“Pay When Paid” Provision Cannot Indefinitely Delay Payment to Subcontractor

Seal Tite Corp. v. Ehret, Inc., 589 F. Supp. 701 (D.N.J. 1984)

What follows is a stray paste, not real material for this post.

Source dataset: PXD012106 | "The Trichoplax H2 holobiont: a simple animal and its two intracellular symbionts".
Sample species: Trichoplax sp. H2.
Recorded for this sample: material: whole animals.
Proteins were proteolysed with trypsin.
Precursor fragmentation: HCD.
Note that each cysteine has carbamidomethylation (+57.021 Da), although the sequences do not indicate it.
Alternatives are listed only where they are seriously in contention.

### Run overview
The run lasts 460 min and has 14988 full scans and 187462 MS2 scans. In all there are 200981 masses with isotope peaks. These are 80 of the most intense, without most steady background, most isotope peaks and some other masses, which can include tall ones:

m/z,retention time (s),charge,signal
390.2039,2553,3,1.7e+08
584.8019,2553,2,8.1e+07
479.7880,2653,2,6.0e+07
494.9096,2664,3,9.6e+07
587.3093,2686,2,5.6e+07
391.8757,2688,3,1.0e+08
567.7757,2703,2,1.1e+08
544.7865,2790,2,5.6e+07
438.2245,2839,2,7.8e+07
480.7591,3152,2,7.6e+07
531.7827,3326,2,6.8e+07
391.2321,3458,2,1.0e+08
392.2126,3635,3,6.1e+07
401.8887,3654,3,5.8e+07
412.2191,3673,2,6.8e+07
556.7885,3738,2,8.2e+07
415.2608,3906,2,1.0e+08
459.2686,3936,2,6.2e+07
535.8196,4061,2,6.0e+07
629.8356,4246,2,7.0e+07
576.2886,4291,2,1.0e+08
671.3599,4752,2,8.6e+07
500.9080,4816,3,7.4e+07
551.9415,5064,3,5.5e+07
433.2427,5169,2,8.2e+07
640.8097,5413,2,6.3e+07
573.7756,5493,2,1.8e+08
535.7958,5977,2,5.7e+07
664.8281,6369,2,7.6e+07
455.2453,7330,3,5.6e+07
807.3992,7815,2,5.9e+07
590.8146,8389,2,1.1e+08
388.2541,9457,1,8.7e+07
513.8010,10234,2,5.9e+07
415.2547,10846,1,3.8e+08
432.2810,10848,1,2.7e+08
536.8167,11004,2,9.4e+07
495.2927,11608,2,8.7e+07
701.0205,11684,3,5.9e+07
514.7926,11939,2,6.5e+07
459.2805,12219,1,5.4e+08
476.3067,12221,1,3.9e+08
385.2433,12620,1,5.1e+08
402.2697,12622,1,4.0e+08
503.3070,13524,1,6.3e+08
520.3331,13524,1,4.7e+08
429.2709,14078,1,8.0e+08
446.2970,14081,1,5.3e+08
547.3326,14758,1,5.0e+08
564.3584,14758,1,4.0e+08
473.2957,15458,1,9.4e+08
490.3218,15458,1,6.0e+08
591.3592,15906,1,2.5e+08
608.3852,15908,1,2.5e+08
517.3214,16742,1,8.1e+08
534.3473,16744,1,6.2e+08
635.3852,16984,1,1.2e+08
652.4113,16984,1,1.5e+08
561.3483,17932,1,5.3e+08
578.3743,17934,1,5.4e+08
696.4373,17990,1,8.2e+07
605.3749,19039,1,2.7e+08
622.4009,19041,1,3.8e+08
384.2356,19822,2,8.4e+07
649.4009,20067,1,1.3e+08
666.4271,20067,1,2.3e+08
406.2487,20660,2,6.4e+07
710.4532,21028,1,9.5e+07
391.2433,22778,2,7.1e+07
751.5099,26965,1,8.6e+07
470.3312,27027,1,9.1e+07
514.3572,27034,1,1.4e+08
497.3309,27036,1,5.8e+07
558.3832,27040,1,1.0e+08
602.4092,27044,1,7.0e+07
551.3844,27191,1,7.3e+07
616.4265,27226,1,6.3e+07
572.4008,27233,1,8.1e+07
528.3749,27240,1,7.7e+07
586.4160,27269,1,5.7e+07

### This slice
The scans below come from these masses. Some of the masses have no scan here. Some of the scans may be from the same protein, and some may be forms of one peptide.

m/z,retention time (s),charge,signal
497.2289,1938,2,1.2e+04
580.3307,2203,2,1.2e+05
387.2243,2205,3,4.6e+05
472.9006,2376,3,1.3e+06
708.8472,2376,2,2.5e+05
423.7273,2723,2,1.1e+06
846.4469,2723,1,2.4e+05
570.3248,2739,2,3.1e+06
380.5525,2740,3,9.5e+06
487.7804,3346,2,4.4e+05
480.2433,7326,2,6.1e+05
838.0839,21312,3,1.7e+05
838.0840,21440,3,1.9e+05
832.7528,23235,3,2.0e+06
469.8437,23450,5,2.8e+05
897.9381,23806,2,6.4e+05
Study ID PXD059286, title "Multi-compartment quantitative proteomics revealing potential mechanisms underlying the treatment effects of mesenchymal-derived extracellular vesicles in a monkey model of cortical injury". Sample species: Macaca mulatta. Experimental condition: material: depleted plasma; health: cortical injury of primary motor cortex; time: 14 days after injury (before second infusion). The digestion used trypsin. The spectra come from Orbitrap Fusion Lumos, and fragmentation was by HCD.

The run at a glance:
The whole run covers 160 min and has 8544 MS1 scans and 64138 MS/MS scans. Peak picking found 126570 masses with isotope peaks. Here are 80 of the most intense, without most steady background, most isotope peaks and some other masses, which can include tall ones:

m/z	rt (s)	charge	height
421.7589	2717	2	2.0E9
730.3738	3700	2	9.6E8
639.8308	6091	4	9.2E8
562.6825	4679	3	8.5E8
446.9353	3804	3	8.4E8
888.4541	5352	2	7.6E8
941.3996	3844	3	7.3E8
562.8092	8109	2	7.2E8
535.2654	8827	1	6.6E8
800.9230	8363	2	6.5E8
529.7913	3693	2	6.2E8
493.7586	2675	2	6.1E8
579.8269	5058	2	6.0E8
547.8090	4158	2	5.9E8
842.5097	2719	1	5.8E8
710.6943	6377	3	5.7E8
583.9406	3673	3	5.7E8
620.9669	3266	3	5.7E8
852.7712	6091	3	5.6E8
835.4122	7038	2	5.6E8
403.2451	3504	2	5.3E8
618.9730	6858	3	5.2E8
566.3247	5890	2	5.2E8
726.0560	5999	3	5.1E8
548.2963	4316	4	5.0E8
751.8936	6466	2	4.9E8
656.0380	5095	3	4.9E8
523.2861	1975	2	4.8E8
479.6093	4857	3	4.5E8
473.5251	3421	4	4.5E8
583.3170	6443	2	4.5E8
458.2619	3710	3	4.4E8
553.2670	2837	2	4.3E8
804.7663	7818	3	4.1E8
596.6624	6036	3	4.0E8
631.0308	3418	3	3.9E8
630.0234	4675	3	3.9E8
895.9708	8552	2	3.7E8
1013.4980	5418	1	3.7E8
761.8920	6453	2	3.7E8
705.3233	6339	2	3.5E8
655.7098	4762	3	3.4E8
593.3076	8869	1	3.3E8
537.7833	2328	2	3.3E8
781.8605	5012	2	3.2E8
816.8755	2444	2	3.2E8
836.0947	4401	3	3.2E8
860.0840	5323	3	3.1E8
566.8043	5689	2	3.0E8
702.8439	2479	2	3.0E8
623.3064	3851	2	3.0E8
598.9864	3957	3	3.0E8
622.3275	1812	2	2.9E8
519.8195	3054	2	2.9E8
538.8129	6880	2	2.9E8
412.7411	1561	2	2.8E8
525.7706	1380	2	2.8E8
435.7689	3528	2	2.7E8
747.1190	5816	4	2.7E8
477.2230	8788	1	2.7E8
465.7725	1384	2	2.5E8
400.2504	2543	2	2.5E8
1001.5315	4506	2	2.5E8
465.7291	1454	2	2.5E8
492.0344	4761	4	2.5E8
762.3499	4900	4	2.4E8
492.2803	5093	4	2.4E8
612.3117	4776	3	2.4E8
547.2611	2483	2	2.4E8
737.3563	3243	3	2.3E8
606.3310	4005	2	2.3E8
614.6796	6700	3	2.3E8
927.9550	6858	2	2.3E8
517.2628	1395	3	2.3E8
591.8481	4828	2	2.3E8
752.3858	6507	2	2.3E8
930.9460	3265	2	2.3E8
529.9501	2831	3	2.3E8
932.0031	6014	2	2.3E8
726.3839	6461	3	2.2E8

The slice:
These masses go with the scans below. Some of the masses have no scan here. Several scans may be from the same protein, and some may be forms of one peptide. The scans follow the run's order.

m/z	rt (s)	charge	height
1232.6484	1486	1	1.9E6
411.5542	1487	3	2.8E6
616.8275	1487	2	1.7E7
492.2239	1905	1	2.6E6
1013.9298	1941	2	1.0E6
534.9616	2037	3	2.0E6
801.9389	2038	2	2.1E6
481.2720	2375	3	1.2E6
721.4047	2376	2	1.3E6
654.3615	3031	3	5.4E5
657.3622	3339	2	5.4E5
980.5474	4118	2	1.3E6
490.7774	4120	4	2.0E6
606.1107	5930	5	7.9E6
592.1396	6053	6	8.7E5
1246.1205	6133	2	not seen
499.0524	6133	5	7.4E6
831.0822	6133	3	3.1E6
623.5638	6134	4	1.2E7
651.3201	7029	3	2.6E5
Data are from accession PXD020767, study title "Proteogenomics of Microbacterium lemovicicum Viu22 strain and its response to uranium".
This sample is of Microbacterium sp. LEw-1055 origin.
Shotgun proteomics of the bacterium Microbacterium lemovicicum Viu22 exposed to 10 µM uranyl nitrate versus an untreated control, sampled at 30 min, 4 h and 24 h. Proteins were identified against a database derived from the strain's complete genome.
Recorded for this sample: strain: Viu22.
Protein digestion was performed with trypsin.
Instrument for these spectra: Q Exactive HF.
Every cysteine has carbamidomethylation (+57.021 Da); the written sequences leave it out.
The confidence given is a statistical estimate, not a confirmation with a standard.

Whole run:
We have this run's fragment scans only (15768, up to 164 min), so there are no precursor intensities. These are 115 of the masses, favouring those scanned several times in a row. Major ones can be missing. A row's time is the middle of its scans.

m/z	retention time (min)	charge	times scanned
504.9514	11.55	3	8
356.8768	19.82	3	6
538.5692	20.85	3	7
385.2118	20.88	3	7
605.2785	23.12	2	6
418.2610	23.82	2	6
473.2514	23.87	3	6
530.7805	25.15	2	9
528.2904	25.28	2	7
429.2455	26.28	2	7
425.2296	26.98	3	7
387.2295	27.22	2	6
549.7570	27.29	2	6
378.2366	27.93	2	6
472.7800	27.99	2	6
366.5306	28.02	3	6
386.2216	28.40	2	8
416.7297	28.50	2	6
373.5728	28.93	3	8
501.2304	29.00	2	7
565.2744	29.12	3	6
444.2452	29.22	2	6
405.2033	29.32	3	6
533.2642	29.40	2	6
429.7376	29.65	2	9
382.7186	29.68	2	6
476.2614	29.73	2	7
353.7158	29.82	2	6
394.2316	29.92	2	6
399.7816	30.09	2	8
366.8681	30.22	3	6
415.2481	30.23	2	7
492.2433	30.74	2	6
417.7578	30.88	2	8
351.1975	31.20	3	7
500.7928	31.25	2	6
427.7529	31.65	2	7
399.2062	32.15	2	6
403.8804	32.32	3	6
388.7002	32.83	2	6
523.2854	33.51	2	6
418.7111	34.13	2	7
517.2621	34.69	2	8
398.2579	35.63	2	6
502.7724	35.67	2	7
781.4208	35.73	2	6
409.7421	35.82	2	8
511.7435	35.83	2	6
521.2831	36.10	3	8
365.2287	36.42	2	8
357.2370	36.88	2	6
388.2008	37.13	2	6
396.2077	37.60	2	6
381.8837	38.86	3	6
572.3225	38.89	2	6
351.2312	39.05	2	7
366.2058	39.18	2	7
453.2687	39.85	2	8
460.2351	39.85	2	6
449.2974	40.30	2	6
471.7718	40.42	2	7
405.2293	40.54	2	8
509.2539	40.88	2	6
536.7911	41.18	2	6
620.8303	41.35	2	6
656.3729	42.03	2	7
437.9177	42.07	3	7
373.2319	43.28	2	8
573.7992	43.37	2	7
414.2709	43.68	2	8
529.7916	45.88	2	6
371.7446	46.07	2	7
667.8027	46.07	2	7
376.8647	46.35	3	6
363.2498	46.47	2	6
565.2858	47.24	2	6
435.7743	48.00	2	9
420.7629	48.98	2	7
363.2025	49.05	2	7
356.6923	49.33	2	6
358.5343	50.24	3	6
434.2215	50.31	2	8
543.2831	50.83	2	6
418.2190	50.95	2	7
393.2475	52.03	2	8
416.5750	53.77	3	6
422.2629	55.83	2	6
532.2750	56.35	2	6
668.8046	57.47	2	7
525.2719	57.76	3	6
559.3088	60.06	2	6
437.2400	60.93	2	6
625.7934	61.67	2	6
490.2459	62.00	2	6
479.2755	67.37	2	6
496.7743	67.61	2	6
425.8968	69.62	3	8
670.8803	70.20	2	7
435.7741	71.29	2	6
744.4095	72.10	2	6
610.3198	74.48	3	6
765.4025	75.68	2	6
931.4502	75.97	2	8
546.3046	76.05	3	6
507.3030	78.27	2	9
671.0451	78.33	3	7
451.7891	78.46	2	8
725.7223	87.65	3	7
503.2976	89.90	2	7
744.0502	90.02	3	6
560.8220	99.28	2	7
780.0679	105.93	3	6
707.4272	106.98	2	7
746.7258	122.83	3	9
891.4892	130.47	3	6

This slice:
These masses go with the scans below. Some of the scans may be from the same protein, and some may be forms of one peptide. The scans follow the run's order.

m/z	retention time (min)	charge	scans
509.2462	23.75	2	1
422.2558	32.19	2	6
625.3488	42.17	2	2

In this case, a subcontractor sued the general contractor for failure to pay in a timely fashion, and moved for summary judgment.  Relying on the “pay when paid” provision of the subcontract, the general contractor claimed that it had not yet been paid in entirety by the owner and therefore the lack of payment to the subcontract was not in breach of the contract.  The court ruled that the “pay when paid” clause was designed to postpone payment by general contractor to subcontractor for a reasonable period after work has been completed to afford the general contractor the opportunity to procure from the owner the funds necessary to pay the subcontractor.  The purpose is not to require the subcontractor to wait to be paid for an indefinite period of time.  Accordingly, the court granted the subcontractor’s motion for summary judgment and awarded the amount due under the subcontract.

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